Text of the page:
In a comment letter to the Federal Reserve concerning its proposed interpretation of anti-tying restrictions, ICBA commended the agency for clarifying the rules but reminded the Fed that its regulatory focus should be on the large banks whose size and market share have a greater potential for anticompetitive behavior.
The Bank Holding Company Act generally prohibits a bank from conditioning the availability or price of one product on a requirement that the customer also obtain another product from the bank or an affiliate of the bank. For example, a bank cannot condition the availability of a loan (or a discount on the loan) on the requirement that the customer also purchase insurance from the bank or an affiliate. Banks are permitted, however, to offer "bundled" pricing for traditional bank products.
In an attempt to clarify the anti-tying rules, the Fed proposed an interpretation that included examples of many tie-ins that are legal. For example, a bank may condition the availability or price of a loan on a requirement that the customer maintain a specified deposit balance or that the customer obtain cash management or trust services from the bank or its affiliates. In both cases, the bank's actions are permissible because the tied products are traditional bank products. Also, banks may offer mixed-product arrangements that give the customer the option to choose which products (traditional or non-traditional) to purchase as long as the customer has a meaningful choice of traditional or non-traditional products.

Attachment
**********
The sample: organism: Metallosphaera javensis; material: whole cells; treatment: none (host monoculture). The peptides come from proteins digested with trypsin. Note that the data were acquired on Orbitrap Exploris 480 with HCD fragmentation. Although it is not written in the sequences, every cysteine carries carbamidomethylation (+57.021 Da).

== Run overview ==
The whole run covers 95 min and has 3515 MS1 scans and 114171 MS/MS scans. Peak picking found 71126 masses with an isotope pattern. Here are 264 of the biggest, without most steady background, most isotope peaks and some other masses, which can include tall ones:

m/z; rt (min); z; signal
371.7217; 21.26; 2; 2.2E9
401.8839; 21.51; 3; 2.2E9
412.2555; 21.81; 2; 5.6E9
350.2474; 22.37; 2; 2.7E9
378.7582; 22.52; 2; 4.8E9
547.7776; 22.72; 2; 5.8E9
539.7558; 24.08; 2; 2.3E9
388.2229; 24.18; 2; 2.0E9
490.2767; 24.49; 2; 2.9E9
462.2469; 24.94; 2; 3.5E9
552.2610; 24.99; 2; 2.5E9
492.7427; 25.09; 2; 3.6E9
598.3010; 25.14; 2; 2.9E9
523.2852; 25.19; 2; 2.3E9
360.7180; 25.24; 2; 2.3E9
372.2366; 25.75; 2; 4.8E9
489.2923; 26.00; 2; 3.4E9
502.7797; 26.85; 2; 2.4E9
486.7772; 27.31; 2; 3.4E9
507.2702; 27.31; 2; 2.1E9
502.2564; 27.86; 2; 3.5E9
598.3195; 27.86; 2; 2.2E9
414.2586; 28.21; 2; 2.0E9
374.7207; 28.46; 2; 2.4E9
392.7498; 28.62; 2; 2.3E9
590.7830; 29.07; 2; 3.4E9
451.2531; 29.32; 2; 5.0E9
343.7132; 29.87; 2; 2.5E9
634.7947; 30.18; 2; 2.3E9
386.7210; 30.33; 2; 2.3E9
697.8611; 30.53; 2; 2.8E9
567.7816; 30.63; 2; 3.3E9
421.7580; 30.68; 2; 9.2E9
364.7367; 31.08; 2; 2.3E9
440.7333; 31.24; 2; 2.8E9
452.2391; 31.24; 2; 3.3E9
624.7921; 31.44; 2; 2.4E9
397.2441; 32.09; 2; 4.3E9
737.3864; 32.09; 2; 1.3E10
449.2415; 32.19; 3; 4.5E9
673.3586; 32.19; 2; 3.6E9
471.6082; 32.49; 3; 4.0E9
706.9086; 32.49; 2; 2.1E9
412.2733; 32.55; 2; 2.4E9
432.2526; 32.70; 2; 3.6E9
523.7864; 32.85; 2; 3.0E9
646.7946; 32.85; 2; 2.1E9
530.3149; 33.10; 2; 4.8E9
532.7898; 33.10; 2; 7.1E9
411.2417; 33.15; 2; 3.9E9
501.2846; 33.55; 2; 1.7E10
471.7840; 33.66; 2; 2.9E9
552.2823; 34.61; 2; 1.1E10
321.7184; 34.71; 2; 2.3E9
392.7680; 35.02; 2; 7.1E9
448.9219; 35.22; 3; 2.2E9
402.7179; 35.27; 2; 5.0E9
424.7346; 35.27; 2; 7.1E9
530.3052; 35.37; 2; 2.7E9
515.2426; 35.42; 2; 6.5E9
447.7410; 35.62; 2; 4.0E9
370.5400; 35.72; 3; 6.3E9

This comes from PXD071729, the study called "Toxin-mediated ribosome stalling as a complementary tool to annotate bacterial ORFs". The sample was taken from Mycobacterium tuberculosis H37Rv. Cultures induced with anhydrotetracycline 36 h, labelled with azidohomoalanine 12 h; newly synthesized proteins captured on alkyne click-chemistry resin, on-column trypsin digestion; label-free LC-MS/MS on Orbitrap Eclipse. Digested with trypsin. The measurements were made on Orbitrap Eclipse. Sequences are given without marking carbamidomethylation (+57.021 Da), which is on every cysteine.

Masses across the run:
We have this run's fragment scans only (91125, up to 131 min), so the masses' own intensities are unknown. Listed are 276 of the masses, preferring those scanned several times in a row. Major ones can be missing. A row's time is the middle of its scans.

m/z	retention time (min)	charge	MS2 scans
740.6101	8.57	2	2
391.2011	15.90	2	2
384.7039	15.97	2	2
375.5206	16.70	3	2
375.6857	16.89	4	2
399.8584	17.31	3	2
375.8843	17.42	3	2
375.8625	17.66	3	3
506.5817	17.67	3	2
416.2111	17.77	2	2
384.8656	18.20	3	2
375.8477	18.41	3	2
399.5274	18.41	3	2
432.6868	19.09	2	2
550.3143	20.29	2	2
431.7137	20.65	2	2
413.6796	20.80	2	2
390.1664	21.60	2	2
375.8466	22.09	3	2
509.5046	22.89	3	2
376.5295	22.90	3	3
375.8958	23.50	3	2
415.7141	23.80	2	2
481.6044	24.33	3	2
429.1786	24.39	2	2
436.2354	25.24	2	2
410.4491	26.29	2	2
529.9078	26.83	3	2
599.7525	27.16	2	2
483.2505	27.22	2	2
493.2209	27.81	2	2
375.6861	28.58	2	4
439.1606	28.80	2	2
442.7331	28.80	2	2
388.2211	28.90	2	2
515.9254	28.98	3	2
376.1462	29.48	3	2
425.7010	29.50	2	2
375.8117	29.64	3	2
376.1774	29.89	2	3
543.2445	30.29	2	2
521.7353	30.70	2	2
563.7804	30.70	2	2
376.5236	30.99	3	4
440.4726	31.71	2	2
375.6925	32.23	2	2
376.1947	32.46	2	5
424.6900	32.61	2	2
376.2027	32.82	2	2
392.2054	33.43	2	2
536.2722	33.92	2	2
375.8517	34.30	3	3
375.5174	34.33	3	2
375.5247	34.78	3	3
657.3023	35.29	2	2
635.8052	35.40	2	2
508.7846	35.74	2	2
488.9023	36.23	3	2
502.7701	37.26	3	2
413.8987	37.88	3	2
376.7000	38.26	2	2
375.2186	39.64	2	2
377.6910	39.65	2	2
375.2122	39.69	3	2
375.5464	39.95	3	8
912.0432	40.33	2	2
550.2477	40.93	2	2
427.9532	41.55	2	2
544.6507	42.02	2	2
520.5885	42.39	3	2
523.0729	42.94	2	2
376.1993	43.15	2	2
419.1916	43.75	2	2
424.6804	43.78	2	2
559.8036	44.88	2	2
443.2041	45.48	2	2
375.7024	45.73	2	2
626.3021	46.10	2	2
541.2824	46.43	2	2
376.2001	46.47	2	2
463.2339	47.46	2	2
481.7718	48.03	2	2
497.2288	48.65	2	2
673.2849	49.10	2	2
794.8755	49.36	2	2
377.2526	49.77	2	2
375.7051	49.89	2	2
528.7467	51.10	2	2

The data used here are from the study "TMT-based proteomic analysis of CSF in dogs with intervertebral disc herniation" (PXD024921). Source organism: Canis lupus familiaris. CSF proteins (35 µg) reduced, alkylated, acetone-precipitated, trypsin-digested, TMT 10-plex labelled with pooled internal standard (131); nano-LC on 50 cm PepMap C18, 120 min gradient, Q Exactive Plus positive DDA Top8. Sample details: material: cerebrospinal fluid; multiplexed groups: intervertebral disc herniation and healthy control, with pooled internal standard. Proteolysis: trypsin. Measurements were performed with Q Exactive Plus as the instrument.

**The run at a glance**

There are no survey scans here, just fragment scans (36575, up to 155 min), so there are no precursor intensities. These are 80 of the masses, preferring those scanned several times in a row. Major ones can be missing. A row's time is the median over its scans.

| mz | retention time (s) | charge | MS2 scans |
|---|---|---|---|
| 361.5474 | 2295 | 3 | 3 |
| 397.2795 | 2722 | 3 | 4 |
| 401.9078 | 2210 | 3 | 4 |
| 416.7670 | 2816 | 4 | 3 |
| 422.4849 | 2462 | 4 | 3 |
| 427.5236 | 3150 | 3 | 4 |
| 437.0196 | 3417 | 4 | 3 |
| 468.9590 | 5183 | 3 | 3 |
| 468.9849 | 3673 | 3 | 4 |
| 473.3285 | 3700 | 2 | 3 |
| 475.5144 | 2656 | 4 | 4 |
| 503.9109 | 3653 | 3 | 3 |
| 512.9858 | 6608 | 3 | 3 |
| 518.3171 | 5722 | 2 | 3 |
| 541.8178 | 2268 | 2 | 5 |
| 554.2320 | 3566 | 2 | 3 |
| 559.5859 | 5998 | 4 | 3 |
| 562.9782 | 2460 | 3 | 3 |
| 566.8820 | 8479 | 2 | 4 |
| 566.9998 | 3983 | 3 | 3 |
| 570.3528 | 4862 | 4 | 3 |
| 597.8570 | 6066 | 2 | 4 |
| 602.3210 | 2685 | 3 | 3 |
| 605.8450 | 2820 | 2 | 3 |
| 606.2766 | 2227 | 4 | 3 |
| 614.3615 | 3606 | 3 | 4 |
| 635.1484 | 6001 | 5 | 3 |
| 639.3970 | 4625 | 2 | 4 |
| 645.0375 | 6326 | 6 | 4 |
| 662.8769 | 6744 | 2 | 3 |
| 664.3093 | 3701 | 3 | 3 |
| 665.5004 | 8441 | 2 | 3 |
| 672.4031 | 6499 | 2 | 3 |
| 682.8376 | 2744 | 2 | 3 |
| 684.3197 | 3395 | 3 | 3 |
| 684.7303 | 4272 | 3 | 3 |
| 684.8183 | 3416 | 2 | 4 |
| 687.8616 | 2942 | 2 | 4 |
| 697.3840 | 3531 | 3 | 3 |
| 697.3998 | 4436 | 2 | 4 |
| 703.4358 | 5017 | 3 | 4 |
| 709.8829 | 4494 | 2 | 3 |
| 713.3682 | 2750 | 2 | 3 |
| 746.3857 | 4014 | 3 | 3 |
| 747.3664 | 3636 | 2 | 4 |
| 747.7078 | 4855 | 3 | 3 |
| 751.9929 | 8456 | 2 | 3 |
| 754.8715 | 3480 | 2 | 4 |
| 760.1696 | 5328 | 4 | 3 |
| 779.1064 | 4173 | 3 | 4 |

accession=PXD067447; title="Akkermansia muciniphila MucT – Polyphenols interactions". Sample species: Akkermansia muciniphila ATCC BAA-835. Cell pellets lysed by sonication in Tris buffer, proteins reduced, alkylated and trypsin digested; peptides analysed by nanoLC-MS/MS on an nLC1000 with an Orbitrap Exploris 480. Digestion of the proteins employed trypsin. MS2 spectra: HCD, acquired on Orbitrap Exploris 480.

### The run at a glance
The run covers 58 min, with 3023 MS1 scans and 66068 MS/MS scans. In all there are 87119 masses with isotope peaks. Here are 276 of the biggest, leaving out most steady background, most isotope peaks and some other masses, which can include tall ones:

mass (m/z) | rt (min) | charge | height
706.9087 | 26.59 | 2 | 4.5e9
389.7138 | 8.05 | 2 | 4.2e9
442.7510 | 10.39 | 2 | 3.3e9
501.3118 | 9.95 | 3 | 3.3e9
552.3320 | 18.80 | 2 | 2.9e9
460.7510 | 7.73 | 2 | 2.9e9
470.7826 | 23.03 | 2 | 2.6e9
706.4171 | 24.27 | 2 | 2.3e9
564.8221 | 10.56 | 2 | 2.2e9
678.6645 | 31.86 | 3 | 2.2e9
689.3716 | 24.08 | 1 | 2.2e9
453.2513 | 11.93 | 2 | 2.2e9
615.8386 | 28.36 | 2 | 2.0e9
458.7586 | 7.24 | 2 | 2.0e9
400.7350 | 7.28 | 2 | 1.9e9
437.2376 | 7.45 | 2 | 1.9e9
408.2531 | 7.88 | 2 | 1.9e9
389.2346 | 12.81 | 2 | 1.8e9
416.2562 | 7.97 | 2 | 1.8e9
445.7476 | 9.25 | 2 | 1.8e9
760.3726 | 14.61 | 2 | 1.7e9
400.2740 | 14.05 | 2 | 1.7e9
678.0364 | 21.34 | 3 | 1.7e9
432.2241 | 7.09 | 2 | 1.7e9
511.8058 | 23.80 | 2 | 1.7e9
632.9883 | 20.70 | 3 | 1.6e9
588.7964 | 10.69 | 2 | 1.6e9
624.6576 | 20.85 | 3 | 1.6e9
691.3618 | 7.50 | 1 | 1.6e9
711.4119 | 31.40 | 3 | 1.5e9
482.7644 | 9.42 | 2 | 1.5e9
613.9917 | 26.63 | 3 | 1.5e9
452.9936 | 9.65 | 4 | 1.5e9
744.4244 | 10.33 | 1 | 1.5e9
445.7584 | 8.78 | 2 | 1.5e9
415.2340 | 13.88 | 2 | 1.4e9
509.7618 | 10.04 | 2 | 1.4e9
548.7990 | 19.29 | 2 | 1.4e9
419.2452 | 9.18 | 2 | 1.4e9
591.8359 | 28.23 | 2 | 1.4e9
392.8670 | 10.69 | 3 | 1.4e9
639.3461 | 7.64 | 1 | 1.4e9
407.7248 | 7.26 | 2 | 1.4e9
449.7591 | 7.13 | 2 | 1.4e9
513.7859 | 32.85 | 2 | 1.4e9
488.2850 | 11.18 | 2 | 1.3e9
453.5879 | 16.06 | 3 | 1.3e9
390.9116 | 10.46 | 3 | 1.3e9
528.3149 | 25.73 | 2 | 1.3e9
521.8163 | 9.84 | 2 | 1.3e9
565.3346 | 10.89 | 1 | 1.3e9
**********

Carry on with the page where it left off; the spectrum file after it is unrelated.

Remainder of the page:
The Fed recommends that banks adopt policies and procedures to comply with the tying rules, including education and training programs for employees, internal audits, and compliance personnel to review the bank's marketing materials and individual transactions. Citing the enormous regulatory burden of community banks, ICBA urged that the anti-tying policies, procedures and systems appropriate for a particular bank should depend on the bank's size and the scope and complexity of its activities.